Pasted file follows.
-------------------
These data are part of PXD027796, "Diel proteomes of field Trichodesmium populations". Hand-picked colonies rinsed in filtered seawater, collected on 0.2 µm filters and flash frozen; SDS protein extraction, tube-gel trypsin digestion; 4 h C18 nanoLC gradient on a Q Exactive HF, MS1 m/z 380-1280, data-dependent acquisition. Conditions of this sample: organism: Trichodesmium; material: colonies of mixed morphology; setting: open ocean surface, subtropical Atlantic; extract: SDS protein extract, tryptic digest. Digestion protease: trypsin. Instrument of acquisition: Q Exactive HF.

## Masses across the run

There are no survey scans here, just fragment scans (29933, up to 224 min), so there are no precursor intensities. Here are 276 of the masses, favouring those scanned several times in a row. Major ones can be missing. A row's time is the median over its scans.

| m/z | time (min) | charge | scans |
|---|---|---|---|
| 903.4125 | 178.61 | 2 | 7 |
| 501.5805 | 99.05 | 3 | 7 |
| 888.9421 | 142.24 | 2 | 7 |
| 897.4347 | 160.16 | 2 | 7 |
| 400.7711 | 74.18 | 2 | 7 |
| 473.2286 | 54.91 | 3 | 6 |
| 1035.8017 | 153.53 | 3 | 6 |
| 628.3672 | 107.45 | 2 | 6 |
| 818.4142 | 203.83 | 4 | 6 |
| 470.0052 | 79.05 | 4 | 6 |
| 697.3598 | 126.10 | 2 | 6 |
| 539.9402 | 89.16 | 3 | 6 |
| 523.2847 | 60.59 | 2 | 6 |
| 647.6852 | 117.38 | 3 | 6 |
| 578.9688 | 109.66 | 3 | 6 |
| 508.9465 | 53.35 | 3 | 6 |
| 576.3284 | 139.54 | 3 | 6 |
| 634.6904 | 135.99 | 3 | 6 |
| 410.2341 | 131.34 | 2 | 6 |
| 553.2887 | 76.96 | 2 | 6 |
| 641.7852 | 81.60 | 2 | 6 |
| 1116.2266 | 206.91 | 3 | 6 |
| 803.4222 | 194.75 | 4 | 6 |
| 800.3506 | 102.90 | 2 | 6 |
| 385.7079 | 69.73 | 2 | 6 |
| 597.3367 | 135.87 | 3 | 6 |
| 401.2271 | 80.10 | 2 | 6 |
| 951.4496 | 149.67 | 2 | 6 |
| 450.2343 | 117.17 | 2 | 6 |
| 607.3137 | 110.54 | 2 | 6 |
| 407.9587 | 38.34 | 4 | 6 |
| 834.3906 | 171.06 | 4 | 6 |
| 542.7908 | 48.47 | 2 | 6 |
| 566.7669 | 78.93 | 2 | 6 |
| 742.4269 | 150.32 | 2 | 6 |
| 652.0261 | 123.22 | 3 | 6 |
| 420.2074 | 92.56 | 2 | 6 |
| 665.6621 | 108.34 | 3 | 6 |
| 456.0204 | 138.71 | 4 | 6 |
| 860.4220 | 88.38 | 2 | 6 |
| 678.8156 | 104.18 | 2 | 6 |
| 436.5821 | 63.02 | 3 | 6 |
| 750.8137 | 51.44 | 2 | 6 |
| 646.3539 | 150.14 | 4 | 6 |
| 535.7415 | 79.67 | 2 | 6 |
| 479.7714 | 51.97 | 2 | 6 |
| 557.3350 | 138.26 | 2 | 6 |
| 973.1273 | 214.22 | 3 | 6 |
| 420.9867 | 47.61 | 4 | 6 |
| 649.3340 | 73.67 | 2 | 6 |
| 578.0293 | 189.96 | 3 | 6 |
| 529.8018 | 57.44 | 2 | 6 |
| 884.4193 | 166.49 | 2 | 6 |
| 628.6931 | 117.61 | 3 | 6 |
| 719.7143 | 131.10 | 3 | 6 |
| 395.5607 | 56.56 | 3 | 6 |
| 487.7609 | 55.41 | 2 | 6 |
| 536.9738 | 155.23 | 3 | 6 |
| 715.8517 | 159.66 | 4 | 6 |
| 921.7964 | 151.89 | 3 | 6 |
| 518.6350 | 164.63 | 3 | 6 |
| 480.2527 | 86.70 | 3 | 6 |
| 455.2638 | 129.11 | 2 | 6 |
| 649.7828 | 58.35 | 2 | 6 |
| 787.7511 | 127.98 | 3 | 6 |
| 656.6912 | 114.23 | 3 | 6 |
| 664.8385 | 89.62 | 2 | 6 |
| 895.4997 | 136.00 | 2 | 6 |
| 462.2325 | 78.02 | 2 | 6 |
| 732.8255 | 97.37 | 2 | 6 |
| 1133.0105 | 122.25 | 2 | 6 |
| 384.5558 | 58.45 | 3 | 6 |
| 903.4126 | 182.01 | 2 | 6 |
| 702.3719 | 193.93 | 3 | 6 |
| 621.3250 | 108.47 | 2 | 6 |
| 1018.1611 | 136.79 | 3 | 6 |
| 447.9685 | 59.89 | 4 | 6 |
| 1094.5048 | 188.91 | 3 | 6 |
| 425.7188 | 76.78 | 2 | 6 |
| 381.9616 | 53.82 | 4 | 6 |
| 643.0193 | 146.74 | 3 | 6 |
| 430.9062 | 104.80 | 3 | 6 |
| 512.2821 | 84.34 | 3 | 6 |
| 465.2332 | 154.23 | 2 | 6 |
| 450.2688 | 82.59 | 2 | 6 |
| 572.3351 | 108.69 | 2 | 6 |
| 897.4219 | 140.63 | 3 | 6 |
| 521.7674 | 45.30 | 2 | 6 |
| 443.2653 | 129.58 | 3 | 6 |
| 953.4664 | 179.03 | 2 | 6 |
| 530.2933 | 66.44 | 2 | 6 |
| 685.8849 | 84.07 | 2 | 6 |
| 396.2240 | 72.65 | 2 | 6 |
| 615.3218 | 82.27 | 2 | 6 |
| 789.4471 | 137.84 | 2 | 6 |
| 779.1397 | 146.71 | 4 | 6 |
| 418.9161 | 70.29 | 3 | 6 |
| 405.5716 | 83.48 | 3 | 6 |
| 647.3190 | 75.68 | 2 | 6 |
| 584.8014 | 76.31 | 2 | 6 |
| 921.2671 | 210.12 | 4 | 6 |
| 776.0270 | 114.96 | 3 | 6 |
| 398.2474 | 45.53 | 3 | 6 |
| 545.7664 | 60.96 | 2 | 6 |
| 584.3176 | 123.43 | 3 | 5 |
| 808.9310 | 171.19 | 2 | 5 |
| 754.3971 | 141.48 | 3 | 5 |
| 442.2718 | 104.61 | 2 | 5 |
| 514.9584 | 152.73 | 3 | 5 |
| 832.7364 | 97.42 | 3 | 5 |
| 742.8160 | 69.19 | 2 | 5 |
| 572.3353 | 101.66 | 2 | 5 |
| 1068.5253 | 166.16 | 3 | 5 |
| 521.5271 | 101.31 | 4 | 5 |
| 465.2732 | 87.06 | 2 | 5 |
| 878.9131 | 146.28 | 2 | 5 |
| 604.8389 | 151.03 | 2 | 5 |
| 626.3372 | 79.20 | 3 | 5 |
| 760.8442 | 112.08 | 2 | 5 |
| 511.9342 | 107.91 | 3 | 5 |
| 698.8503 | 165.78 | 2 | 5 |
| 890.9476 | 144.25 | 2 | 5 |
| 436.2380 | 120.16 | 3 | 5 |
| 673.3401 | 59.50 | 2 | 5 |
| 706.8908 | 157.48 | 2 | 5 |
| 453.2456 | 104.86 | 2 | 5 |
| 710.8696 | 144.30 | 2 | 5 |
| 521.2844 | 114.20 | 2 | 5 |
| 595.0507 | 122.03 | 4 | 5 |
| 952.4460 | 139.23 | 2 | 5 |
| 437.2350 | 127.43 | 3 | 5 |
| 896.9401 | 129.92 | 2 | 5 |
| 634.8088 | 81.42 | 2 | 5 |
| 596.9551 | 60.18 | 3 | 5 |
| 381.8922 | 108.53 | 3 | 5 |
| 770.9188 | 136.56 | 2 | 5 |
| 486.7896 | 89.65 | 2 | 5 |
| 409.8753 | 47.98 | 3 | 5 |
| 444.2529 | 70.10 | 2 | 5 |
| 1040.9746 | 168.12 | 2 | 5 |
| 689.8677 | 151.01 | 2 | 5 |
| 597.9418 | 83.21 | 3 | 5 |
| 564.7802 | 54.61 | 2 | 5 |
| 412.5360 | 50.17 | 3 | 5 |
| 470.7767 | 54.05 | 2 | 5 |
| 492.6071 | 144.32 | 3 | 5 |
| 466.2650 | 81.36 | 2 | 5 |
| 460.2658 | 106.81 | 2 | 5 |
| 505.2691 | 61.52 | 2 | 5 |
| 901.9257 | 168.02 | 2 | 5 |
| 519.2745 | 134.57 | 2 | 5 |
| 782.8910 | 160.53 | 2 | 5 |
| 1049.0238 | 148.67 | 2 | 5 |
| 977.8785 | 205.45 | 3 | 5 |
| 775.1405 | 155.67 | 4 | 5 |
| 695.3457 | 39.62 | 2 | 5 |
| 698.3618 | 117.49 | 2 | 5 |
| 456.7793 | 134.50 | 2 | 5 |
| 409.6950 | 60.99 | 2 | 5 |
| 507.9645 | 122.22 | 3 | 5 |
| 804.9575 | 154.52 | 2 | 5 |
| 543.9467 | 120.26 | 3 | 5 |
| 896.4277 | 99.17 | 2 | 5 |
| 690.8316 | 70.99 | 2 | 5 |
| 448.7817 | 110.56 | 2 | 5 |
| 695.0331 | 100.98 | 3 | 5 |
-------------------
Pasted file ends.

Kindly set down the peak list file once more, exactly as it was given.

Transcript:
These data are part of PXD027796, "Diel proteomes of field Trichodesmium populations". Hand-picked colonies rinsed in filtered seawater, collected on 0.2 µm filters and flash frozen; SDS protein extraction, tube-gel trypsin digestion; 4 h C18 nanoLC gradient on a Q Exactive HF, MS1 m/z 380-1280, data-dependent acquisition. Conditions of this sample: organism: Trichodesmium; material: colonies of mixed morphology; setting: open ocean surface, subtropical Atlantic; extract: SDS protein extract, tryptic digest. Digestion protease: trypsin. Instrument of acquisition: Q Exactive HF.

## Masses across the run

There are no survey scans here, just fragment scans (29933, up to 224 min), so there are no precursor intensities. Here are 276 of the masses, favouring those scanned several times in a row. Major ones can be missing. A row's time is the median over its scans.

| m/z | time (min) | charge | scans |
|---|---|---|---|
| 903.4125 | 178.61 | 2 | 7 |
| 501.5805 | 99.05 | 3 | 7 |
| 888.9421 | 142.24 | 2 | 7 |
| 897.4347 | 160.16 | 2 | 7 |
| 400.7711 | 74.18 | 2 | 7 |
| 473.2286 | 54.91 | 3 | 6 |
| 1035.8017 | 153.53 | 3 | 6 |
| 628.3672 | 107.45 | 2 | 6 |
| 818.4142 | 203.83 | 4 | 6 |
| 470.0052 | 79.05 | 4 | 6 |
| 697.3598 | 126.10 | 2 | 6 |
| 539.9402 | 89.16 | 3 | 6 |
| 523.2847 | 60.59 | 2 | 6 |
| 647.6852 | 117.38 | 3 | 6 |
| 578.9688 | 109.66 | 3 | 6 |
| 508.9465 | 53.35 | 3 | 6 |
| 576.3284 | 139.54 | 3 | 6 |
| 634.6904 | 135.99 | 3 | 6 |
| 410.2341 | 131.34 | 2 | 6 |
| 553.2887 | 76.96 | 2 | 6 |
| 641.7852 | 81.60 | 2 | 6 |
| 1116.2266 | 206.91 | 3 | 6 |
| 803.4222 | 194.75 | 4 | 6 |
| 800.3506 | 102.90 | 2 | 6 |
| 385.7079 | 69.73 | 2 | 6 |
| 597.3367 | 135.87 | 3 | 6 |
| 401.2271 | 80.10 | 2 | 6 |
| 951.4496 | 149.67 | 2 | 6 |
| 450.2343 | 117.17 | 2 | 6 |
| 607.3137 | 110.54 | 2 | 6 |
| 407.9587 | 38.34 | 4 | 6 |
| 834.3906 | 171.06 | 4 | 6 |
| 542.7908 | 48.47 | 2 | 6 |
| 566.7669 | 78.93 | 2 | 6 |
| 742.4269 | 150.32 | 2 | 6 |
| 652.0261 | 123.22 | 3 | 6 |
| 420.2074 | 92.56 | 2 | 6 |
| 665.6621 | 108.34 | 3 | 6 |
| 456.0204 | 138.71 | 4 | 6 |
| 860.4220 | 88.38 | 2 | 6 |
| 678.8156 | 104.18 | 2 | 6 |
| 436.5821 | 63.02 | 3 | 6 |
| 750.8137 | 51.44 | 2 | 6 |
| 646.3539 | 150.14 | 4 | 6 |
| 535.7415 | 79.67 | 2 | 6 |
| 479.7714 | 51.97 | 2 | 6 |
| 557.3350 | 138.26 | 2 | 6 |
| 973.1273 | 214.22 | 3 | 6 |
| 420.9867 | 47.61 | 4 | 6 |
| 649.3340 | 73.67 | 2 | 6 |
| 578.0293 | 189.96 | 3 | 6 |
| 529.8018 | 57.44 | 2 | 6 |
| 884.4193 | 166.49 | 2 | 6 |
| 628.6931 | 117.61 | 3 | 6 |
| 719.7143 | 131.10 | 3 | 6 |
| 395.5607 | 56.56 | 3 | 6 |
| 487.7609 | 55.41 | 2 | 6 |
| 536.9738 | 155.23 | 3 | 6 |
| 715.8517 | 159.66 | 4 | 6 |
| 921.7964 | 151.89 | 3 | 6 |
| 518.6350 | 164.63 | 3 | 6 |
| 480.2527 | 86.70 | 3 | 6 |
| 455.2638 | 129.11 | 2 | 6 |
| 649.7828 | 58.35 | 2 | 6 |
| 787.7511 | 127.98 | 3 | 6 |
| 656.6912 | 114.23 | 3 | 6 |
| 664.8385 | 89.62 | 2 | 6 |
| 895.4997 | 136.00 | 2 | 6 |
| 462.2325 | 78.02 | 2 | 6 |
| 732.8255 | 97.37 | 2 | 6 |
| 1133.0105 | 122.25 | 2 | 6 |
| 384.5558 | 58.45 | 3 | 6 |
| 903.4126 | 182.01 | 2 | 6 |
| 702.3719 | 193.93 | 3 | 6 |
| 621.3250 | 108.47 | 2 | 6 |
| 1018.1611 | 136.79 | 3 | 6 |
| 447.9685 | 59.89 | 4 | 6 |
| 1094.5048 | 188.91 | 3 | 6 |
| 425.7188 | 76.78 | 2 | 6 |
| 381.9616 | 53.82 | 4 | 6 |
| 643.0193 | 146.74 | 3 | 6 |
| 430.9062 | 104.80 | 3 | 6 |
| 512.2821 | 84.34 | 3 | 6 |
| 465.2332 | 154.23 | 2 | 6 |
| 450.2688 | 82.59 | 2 | 6 |
| 572.3351 | 108.69 | 2 | 6 |
| 897.4219 | 140.63 | 3 | 6 |
| 521.7674 | 45.30 | 2 | 6 |
| 443.2653 | 129.58 | 3 | 6 |
| 953.4664 | 179.03 | 2 | 6 |
| 530.2933 | 66.44 | 2 | 6 |
| 685.8849 | 84.07 | 2 | 6 |
| 396.2240 | 72.65 | 2 | 6 |
| 615.3218 | 82.27 | 2 | 6 |
| 789.4471 | 137.84 | 2 | 6 |
| 779.1397 | 146.71 | 4 | 6 |
| 418.9161 | 70.29 | 3 | 6 |
| 405.5716 | 83.48 | 3 | 6 |
| 647.3190 | 75.68 | 2 | 6 |
| 584.8014 | 76.31 | 2 | 6 |
| 921.2671 | 210.12 | 4 | 6 |
| 776.0270 | 114.96 | 3 | 6 |
| 398.2474 | 45.53 | 3 | 6 |
| 545.7664 | 60.96 | 2 | 6 |
| 584.3176 | 123.43 | 3 | 5 |
| 808.9310 | 171.19 | 2 | 5 |
| 754.3971 | 141.48 | 3 | 5 |
| 442.2718 | 104.61 | 2 | 5 |
| 514.9584 | 152.73 | 3 | 5 |
| 832.7364 | 97.42 | 3 | 5 |
| 742.8160 | 69.19 | 2 | 5 |
| 572.3353 | 101.66 | 2 | 5 |
| 1068.5253 | 166.16 | 3 | 5 |
| 521.5271 | 101.31 | 4 | 5 |
| 465.2732 | 87.06 | 2 | 5 |
| 878.9131 | 146.28 | 2 | 5 |
| 604.8389 | 151.03 | 2 | 5 |
| 626.3372 | 79.20 | 3 | 5 |
| 760.8442 | 112.08 | 2 | 5 |
| 511.9342 | 107.91 | 3 | 5 |
| 698.8503 | 165.78 | 2 | 5 |
| 890.9476 | 144.25 | 2 | 5 |
| 436.2380 | 120.16 | 3 | 5 |
| 673.3401 | 59.50 | 2 | 5 |
| 706.8908 | 157.48 | 2 | 5 |
| 453.2456 | 104.86 | 2 | 5 |
| 710.8696 | 144.30 | 2 | 5 |
| 521.2844 | 114.20 | 2 | 5 |
| 595.0507 | 122.03 | 4 | 5 |
| 952.4460 | 139.23 | 2 | 5 |
| 437.2350 | 127.43 | 3 | 5 |
| 896.9401 | 129.92 | 2 | 5 |
| 634.8088 | 81.42 | 2 | 5 |
| 596.9551 | 60.18 | 3 | 5 |
| 381.8922 | 108.53 | 3 | 5 |
| 770.9188 | 136.56 | 2 | 5 |
| 486.7896 | 89.65 | 2 | 5 |
| 409.8753 | 47.98 | 3 | 5 |
| 444.2529 | 70.10 | 2 | 5 |
| 1040.9746 | 168.12 | 2 | 5 |
| 689.8677 | 151.01 | 2 | 5 |
| 597.9418 | 83.21 | 3 | 5 |
| 564.7802 | 54.61 | 2 | 5 |
| 412.5360 | 50.17 | 3 | 5 |
| 470.7767 | 54.05 | 2 | 5 |
| 492.6071 | 144.32 | 3 | 5 |
| 466.2650 | 81.36 | 2 | 5 |
| 460.2658 | 106.81 | 2 | 5 |
| 505.2691 | 61.52 | 2 | 5 |
| 901.9257 | 168.02 | 2 | 5 |
| 519.2745 | 134.57 | 2 | 5 |
| 782.8910 | 160.53 | 2 | 5 |
| 1049.0238 | 148.67 | 2 | 5 |
| 977.8785 | 205.45 | 3 | 5 |
| 775.1405 | 155.67 | 4 | 5 |
| 695.3457 | 39.62 | 2 | 5 |
| 698.3618 | 117.49 | 2 | 5 |
| 456.7793 | 134.50 | 2 | 5 |
| 409.6950 | 60.99 | 2 | 5 |
| 507.9645 | 122.22 | 3 | 5 |
| 804.9575 | 154.52 | 2 | 5 |
| 543.9467 | 120.26 | 3 | 5 |
| 896.4277 | 99.17 | 2 | 5 |
| 690.8316 | 70.99 | 2 | 5 |
| 448.7817 | 110.56 | 2 | 5 |
| 695.0331 | 100.98 | 3 | 5 |